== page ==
Do we use 'cookies'?
We use “cookies” to determine the number of times a page on the website has been accessed. Cookies are small computer files that a website can transfer to your computer. Examples of information we collect include how often someone visits our site and their activities while on our site. We use this information in the aggregate to understand how our visitors as a group use different resources. These reports do not contain any personally identifiable information.
Most Internet browsers automatically accept cookies, but you can set your browser to refuse them or to alert you when they are being sent. You can access the information on our website without enabling cookies in your browser.
Third Party Disclosure
We do not sell, trade, or otherwise transfer your personally information to outside parties.
Third party links
We do not include or offer third party products or services on our website.
This website uses Google Analytics, a Web analytics service provided by Google, Inc. (“Google”). Google Analytics uses “cookies”, which are text files placed on your computer, to help the website analyze how users use the site. The information generated by the cookie about your use of the website (including your IP address) will be transmitted to and stored by Google on servers in the United States.
Google will use this information for the purpose of evaluating your use of the website, compiling reports on website activity for website operators and providing other services relating to website activity and internet usage. Google may also transfer this information to third parties where required to do so by law, or where such third parties process the information on Google’s behalf. Google will not associate your IP address with any other data held by Google.
COPPA (Children Online Privacy Protection Act)
When it comes to the collection of personal information from children under 13, the Children's Online Privacy Protection Act (COPPA) puts parents in control. The Federal Trade Commission, the nation's consumer protection agency, enforces the COPPA Rule, which spells out what operators of websites and online services must do to protect children's privacy and safety online. We do not specifically market to children under 13.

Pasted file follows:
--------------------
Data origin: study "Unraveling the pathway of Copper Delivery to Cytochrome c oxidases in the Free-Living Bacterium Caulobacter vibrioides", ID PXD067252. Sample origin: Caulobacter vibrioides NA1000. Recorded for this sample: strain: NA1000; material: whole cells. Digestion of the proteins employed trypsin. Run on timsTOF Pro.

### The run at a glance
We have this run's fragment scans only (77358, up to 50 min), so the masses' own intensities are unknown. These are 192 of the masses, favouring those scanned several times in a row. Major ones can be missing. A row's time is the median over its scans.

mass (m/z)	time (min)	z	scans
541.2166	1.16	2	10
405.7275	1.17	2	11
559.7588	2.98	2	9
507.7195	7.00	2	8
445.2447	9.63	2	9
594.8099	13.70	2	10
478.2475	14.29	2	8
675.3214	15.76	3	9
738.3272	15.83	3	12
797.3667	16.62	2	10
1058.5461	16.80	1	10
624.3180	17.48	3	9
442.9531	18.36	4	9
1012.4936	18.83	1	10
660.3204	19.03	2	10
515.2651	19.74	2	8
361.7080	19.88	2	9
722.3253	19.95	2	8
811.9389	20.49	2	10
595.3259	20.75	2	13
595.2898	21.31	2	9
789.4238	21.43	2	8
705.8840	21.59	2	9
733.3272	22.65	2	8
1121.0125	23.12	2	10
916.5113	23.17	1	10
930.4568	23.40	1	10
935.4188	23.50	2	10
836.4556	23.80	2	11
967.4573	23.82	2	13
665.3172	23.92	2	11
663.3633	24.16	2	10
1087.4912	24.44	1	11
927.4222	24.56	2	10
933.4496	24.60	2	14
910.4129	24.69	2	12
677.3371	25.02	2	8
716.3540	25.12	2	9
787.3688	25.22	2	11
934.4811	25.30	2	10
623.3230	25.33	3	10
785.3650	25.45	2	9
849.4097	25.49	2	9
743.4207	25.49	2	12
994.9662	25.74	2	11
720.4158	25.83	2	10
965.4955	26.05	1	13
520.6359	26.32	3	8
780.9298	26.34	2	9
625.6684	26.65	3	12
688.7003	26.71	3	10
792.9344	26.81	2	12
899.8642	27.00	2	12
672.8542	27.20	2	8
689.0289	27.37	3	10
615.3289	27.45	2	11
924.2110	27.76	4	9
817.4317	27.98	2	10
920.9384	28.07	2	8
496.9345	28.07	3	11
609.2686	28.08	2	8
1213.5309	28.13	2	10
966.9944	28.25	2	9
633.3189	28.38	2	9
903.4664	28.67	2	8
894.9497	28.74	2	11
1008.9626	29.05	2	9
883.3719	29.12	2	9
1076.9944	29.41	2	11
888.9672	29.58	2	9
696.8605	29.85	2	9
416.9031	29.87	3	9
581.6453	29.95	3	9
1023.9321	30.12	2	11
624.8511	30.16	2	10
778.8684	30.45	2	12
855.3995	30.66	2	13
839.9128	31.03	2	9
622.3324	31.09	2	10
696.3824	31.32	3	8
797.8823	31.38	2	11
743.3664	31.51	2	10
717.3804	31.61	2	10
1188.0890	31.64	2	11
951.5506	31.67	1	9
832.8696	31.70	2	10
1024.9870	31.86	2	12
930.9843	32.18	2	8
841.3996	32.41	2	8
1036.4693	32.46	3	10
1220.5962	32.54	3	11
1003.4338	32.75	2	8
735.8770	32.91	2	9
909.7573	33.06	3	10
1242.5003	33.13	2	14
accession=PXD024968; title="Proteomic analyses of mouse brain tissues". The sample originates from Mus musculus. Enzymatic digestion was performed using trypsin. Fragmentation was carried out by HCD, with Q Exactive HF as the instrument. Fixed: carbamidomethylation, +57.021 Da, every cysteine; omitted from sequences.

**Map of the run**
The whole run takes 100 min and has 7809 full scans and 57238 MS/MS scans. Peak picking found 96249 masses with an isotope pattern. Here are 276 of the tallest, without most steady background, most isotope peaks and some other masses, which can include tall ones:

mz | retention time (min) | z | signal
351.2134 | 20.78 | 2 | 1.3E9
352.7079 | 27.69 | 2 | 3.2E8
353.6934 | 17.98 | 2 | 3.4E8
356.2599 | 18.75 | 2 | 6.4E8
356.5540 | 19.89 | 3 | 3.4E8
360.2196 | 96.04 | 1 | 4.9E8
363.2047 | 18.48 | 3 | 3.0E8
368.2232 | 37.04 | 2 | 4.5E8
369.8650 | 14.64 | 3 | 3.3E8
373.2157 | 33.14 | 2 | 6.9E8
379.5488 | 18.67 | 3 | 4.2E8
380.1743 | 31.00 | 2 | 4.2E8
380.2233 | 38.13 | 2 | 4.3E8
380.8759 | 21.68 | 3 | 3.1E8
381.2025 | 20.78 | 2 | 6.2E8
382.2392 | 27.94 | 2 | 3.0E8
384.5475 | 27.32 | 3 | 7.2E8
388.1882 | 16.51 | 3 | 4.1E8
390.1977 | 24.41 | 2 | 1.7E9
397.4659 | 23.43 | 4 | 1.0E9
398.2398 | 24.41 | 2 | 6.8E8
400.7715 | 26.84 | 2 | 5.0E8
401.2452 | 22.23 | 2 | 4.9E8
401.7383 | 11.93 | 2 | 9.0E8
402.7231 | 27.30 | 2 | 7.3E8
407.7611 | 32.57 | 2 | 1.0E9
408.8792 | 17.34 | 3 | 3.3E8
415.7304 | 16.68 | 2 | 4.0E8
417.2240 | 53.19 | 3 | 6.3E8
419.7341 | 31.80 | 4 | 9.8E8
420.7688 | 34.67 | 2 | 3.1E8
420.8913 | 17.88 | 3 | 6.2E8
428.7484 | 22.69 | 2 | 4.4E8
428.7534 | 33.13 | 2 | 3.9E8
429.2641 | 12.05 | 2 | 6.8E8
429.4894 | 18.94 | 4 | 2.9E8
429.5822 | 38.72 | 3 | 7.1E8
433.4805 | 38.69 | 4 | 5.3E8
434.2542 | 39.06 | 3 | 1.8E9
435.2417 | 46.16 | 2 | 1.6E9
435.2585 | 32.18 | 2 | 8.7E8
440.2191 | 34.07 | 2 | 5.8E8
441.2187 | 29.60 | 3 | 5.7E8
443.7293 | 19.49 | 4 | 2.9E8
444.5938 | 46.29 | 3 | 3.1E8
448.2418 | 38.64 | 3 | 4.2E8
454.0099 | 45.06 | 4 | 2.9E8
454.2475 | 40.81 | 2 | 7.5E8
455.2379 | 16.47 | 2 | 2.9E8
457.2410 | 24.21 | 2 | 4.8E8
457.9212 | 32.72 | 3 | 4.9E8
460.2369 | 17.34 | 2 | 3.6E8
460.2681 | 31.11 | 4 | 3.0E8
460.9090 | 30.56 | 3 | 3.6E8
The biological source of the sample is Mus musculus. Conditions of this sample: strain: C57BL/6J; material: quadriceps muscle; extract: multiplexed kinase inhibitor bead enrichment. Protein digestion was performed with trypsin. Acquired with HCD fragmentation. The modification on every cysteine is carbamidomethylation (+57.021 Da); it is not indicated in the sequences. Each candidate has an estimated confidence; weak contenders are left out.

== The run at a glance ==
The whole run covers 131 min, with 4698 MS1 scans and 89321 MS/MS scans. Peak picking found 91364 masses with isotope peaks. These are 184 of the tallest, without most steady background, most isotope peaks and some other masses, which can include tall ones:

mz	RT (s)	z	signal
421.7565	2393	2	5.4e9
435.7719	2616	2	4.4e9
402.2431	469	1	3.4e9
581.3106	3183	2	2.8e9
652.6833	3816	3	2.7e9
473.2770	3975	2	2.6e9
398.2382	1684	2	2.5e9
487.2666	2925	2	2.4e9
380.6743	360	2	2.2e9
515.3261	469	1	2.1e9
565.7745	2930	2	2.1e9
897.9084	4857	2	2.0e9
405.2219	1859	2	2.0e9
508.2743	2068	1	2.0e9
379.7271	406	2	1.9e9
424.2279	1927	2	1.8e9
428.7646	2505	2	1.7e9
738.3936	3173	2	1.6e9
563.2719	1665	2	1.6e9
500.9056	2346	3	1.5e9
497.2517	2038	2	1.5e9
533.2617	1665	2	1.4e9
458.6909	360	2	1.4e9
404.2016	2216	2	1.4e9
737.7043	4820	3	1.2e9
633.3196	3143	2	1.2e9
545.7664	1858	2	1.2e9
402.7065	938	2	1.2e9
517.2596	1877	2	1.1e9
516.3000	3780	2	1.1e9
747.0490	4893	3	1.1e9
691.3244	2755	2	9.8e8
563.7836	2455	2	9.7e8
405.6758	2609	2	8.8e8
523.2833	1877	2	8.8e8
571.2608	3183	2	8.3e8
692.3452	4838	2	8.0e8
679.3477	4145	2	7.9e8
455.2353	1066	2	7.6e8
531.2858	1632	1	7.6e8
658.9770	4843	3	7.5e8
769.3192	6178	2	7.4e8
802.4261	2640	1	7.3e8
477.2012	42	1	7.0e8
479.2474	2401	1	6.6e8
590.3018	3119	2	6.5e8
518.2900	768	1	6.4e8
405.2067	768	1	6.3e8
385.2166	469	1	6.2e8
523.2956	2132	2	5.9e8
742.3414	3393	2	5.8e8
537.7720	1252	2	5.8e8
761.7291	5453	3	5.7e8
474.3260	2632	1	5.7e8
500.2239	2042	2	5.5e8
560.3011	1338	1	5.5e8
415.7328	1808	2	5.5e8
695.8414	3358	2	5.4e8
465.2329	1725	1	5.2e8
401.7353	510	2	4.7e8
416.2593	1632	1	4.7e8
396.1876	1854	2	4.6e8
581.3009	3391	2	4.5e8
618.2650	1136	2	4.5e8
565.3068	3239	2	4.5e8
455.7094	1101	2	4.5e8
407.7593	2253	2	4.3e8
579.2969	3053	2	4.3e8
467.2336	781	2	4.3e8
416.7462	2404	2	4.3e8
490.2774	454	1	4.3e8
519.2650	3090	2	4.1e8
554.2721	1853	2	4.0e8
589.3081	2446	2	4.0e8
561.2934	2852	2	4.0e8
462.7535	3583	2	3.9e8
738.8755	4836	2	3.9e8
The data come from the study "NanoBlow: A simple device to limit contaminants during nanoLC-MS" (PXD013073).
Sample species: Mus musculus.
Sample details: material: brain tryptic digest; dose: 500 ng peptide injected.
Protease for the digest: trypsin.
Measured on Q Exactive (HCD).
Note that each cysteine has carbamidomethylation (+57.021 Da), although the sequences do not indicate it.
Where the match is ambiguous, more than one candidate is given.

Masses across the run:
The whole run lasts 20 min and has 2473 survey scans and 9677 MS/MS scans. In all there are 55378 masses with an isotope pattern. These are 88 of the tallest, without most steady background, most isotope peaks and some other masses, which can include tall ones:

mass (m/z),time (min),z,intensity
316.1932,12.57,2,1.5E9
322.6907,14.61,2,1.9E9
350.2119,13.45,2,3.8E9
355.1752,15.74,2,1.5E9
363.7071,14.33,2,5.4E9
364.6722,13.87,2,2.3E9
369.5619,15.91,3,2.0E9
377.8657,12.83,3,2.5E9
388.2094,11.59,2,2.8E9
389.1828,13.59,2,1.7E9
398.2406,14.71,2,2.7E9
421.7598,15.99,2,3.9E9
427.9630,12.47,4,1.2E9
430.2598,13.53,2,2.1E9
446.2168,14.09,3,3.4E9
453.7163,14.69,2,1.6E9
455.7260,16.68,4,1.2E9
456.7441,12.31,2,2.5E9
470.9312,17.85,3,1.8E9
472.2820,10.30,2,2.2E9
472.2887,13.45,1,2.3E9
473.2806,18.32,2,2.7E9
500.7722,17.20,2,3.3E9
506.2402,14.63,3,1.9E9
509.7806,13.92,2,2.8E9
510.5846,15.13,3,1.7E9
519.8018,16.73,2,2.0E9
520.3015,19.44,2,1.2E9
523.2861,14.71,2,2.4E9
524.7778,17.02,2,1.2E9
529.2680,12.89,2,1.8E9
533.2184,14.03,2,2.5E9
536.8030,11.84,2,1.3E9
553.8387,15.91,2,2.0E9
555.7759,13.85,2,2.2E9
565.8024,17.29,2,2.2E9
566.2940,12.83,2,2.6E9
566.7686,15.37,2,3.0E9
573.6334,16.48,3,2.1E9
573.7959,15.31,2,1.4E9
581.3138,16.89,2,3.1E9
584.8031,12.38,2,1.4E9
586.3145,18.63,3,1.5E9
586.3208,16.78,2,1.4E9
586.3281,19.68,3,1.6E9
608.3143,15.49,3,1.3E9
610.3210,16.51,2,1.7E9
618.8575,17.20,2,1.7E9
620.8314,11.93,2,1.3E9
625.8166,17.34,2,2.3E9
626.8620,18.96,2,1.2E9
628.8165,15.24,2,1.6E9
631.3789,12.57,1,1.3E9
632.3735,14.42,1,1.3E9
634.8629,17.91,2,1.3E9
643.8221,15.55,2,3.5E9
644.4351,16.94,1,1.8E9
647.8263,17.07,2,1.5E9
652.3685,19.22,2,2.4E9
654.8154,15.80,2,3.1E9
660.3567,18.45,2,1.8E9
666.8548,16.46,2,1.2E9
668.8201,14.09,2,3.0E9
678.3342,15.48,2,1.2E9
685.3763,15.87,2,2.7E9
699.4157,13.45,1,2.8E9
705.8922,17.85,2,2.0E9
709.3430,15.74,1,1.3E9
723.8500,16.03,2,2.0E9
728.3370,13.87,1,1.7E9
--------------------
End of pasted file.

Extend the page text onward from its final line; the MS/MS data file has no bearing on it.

Fair Information Practices
The Fair Information Practices Principles form the backbone of privacy law in the United States and the concepts they include have played a significant role in the development of data protection laws around the globe. Understanding the Fair Information Practice Principles and how they should be implemented is critical to comply with the various privacy laws that protect personal information.
In order to be in line with Fair Information Practices we will take the following responsive action, should a data breach occur:
- We will notify the users via email within 1 business day.
- We also agree to the individual redress principle, which requires that individuals have a right to pursue legally enforceable rights against data collectors and processors who fail to adhere to the law. This principle requires not only that individuals have enforceable rights against data users, but also that individuals have recourse to courts or a government agency to investigate and/or prosecute non-compliance by data processors.
CAN SPAM Act
The CAN-SPAM Act is a law that sets the rules for commercial email, establishes requirements for commercial messages, gives recipients the right to have emails stopped from being sent to them, and spells out tough penalties for violations.
If at any time you would like to unsubscribe from receiving future emails, you ma do so by clicking "Unsubscribe" at the bottom of the email or you can call us at (207) 622-4500 and we will promptly remove you from ALL correspondence.
29 Bowdoin St.
Manchester, Maine 04351 USA
Last Edited on 2015-11-15